Florida News: State Executes Mark James Asay With Experimental Lethal Injection

The state of Florida has executed Mark James Asay, a prisoner who was convicted of committing a racially motivated murder, with the use of an experimental lethal injection formula.

Florida Department of Corrections/Handout via REUTERSMark James Asay was executed with an experimental lethal injection.

Asay, 53, was a white male who was found guilty of killing a black man. He was pronounced dead last Thursday, Aug. 24 at 6:22 p.m. at the state prison in Starke, NBC News confirmed.

Asay had been filing an appeal for his death sentence but was constantly turned down by judges. However, Judge Barbara Pariente said that the state violated Asay's fundamental constitutional rights by giving him an untested mixture of lethal drugs. The said judge also likened Asay to a "proverbial guinea pig" because of it.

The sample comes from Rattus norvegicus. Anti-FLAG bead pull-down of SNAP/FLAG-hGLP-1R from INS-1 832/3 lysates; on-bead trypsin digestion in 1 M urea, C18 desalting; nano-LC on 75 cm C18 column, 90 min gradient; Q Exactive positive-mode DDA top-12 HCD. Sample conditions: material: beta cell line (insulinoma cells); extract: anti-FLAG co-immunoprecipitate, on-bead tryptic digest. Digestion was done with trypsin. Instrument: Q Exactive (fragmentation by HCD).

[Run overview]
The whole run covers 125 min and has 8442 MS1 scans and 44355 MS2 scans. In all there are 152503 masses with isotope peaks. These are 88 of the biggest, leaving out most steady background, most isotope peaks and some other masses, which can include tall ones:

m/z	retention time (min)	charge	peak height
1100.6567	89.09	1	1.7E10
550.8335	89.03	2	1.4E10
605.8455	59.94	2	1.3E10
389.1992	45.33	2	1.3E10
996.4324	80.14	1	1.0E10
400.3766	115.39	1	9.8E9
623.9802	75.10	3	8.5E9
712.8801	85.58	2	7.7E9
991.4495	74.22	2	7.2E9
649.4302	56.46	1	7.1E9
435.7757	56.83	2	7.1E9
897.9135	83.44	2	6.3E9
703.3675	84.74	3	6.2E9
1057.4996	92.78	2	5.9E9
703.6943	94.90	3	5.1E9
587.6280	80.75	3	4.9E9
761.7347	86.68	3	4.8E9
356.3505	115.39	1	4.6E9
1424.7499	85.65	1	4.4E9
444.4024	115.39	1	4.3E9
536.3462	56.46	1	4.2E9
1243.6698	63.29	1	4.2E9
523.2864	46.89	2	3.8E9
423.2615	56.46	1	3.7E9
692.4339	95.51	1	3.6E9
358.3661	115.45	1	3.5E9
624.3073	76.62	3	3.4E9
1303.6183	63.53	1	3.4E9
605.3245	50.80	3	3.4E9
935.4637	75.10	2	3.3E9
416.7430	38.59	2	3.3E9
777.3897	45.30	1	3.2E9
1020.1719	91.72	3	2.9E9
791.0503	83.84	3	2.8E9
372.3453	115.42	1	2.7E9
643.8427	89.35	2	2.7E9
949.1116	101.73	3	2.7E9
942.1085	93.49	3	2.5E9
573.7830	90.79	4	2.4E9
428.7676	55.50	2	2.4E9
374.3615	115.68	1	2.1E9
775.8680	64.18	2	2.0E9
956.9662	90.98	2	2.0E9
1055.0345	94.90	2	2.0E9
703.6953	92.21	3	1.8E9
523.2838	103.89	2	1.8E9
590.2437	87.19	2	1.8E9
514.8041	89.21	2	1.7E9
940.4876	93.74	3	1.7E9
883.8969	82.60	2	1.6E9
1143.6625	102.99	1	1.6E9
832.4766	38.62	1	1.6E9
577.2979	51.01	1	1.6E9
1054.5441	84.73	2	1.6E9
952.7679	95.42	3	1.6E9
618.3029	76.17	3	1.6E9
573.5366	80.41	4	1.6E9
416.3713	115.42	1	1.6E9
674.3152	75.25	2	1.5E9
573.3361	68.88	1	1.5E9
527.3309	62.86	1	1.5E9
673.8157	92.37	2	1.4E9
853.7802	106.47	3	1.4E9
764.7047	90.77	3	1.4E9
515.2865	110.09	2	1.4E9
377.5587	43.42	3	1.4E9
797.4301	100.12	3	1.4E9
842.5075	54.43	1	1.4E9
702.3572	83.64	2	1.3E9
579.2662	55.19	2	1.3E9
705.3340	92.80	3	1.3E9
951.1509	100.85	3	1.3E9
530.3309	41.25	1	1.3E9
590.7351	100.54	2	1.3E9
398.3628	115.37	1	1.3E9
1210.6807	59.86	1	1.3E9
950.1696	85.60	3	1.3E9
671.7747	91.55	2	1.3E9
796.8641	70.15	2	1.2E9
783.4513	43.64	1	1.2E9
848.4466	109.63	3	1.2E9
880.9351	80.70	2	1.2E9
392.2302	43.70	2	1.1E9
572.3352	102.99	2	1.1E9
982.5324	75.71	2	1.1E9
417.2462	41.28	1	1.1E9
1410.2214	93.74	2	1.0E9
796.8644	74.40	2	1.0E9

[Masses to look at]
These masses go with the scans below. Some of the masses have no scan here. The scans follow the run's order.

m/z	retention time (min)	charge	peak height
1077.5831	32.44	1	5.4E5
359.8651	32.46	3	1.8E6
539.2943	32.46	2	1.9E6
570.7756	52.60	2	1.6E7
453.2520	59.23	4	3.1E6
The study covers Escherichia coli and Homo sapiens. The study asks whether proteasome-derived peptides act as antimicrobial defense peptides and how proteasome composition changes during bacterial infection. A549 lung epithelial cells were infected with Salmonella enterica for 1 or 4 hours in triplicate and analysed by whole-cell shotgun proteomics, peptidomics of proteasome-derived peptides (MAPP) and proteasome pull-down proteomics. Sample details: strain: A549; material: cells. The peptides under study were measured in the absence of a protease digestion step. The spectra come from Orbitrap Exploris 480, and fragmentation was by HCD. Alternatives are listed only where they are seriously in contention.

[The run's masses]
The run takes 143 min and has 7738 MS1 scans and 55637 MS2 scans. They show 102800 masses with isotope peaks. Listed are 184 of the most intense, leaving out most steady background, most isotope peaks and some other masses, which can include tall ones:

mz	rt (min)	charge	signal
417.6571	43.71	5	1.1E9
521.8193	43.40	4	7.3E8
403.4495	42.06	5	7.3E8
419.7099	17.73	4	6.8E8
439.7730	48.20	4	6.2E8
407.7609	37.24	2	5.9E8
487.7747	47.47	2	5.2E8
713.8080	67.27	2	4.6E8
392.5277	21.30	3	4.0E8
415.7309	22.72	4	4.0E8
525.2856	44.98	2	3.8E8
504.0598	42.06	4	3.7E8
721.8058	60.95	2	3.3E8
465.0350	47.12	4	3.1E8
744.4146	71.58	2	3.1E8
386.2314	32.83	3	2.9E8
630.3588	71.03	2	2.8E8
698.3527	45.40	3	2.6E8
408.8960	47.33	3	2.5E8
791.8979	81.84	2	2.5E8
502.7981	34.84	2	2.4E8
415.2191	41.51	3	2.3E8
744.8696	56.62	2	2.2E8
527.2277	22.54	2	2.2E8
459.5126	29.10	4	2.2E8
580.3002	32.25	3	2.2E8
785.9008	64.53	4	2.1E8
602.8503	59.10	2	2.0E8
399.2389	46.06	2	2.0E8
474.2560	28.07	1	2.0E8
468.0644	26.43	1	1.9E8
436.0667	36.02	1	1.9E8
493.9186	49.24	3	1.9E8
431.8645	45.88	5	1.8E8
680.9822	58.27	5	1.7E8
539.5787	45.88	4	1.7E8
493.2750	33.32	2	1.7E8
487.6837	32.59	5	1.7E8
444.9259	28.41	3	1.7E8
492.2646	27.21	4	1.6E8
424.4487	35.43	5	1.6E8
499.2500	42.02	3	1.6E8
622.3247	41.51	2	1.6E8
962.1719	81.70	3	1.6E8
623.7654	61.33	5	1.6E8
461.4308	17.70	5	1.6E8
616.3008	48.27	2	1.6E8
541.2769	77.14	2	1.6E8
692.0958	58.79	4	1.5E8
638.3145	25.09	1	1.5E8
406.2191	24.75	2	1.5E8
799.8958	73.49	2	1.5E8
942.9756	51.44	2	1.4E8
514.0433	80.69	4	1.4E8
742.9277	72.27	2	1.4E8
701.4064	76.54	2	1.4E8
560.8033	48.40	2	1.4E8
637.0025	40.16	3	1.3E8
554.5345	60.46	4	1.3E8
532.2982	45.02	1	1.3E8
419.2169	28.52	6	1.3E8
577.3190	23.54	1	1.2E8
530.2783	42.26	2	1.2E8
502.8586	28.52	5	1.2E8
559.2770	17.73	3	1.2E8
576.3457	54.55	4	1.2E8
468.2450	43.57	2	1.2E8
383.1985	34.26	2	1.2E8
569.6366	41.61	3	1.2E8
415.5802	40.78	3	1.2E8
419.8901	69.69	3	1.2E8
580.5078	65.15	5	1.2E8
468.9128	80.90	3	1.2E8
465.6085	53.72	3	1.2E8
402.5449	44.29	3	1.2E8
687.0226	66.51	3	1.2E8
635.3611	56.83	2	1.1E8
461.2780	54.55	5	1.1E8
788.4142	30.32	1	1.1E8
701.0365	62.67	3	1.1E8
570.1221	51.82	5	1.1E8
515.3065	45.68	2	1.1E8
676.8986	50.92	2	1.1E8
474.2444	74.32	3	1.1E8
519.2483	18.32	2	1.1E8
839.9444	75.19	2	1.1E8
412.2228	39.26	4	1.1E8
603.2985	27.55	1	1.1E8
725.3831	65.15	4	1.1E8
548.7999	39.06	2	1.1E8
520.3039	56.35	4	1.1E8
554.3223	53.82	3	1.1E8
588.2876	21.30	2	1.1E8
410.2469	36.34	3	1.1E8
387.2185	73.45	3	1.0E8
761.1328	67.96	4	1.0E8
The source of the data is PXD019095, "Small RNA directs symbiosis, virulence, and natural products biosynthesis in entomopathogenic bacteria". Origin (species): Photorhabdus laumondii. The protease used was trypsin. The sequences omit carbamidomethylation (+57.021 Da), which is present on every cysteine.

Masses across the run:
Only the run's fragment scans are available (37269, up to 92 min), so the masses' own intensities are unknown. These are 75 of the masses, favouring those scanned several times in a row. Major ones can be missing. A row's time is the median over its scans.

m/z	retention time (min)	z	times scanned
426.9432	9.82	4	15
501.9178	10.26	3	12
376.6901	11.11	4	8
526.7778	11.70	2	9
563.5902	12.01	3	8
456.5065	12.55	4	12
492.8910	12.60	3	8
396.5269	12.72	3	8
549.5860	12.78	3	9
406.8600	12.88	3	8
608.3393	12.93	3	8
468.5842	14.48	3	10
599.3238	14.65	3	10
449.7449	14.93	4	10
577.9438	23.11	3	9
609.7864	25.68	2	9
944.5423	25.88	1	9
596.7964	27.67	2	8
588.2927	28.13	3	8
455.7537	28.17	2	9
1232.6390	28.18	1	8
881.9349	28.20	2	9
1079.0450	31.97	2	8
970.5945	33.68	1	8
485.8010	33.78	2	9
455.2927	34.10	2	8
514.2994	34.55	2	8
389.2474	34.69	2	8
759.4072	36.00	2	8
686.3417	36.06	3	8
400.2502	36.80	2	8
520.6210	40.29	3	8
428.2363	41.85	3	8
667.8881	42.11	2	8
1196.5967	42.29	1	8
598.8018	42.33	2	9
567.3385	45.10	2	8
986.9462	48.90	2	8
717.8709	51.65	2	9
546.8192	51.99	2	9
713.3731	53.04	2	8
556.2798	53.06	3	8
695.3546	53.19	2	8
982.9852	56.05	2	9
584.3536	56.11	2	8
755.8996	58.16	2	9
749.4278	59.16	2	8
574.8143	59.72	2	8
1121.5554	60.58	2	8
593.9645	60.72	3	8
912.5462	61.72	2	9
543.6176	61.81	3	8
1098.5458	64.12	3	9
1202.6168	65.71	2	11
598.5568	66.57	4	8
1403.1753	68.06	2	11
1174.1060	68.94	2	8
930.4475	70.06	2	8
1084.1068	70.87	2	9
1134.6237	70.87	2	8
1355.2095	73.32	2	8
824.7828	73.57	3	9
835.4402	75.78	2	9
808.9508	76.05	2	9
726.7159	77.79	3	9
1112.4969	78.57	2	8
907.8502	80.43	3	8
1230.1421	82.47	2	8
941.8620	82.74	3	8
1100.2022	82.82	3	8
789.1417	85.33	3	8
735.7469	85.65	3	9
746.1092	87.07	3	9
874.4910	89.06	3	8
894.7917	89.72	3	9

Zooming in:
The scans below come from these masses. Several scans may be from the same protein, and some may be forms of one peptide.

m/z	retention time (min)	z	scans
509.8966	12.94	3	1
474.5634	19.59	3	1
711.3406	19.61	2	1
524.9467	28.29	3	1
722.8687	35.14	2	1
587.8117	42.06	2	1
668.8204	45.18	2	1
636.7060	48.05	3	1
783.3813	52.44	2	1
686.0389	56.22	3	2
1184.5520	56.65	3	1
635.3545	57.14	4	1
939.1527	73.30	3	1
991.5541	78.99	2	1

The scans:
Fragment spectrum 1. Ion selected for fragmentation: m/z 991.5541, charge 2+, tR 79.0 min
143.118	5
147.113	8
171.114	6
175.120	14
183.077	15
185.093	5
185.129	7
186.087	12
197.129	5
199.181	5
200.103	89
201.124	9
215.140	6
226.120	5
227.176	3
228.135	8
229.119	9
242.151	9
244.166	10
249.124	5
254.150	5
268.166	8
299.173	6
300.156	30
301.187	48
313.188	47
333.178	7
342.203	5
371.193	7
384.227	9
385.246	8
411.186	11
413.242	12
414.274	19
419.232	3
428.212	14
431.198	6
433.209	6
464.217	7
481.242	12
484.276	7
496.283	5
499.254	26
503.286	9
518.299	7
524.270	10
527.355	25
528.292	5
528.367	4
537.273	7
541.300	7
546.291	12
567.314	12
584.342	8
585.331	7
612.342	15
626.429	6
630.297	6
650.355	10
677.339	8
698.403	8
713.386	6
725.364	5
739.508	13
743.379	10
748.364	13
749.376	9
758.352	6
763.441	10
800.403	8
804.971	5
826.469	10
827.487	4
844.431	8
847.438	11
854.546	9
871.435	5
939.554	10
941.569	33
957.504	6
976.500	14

The reason behind Florida's use of an experimental lethal injection was because access to certain drugs has been limited due to protesters against capital punishment who forced pharmaceuticals to go out of the business of selling deadly drugs.

Asay was given a total of three drugs for his death sentence. The first drug was a short-acting sedative etomidate. The second one was a paralytic, while the third shot contained a drug that was accidentally discovered as one that can stop hearts from functioning.

The prisoner's lawyers contested the method and said that Asay would end up experiencing extreme pain, which violates the law against cruel and unruly punishment. However, the highest court of Florida ruled against Asay's lawyers because they failed to show that their argument was accurate.

An expert on lethal injection from UC Berkeley Law, Jen Moreno, came forward and said that Florida's execution of Asay was alarming.

"It is concerning that the Florida courts are allowing this execution to go forward without requiring the Department of Corrections to produce key information about the safety and efficacy of state's new lethal injection protocol and drugs — information that was provided after previous protocol changes," Moreno explained.

Asay is the first prisoner that Florida has executed in almost two years.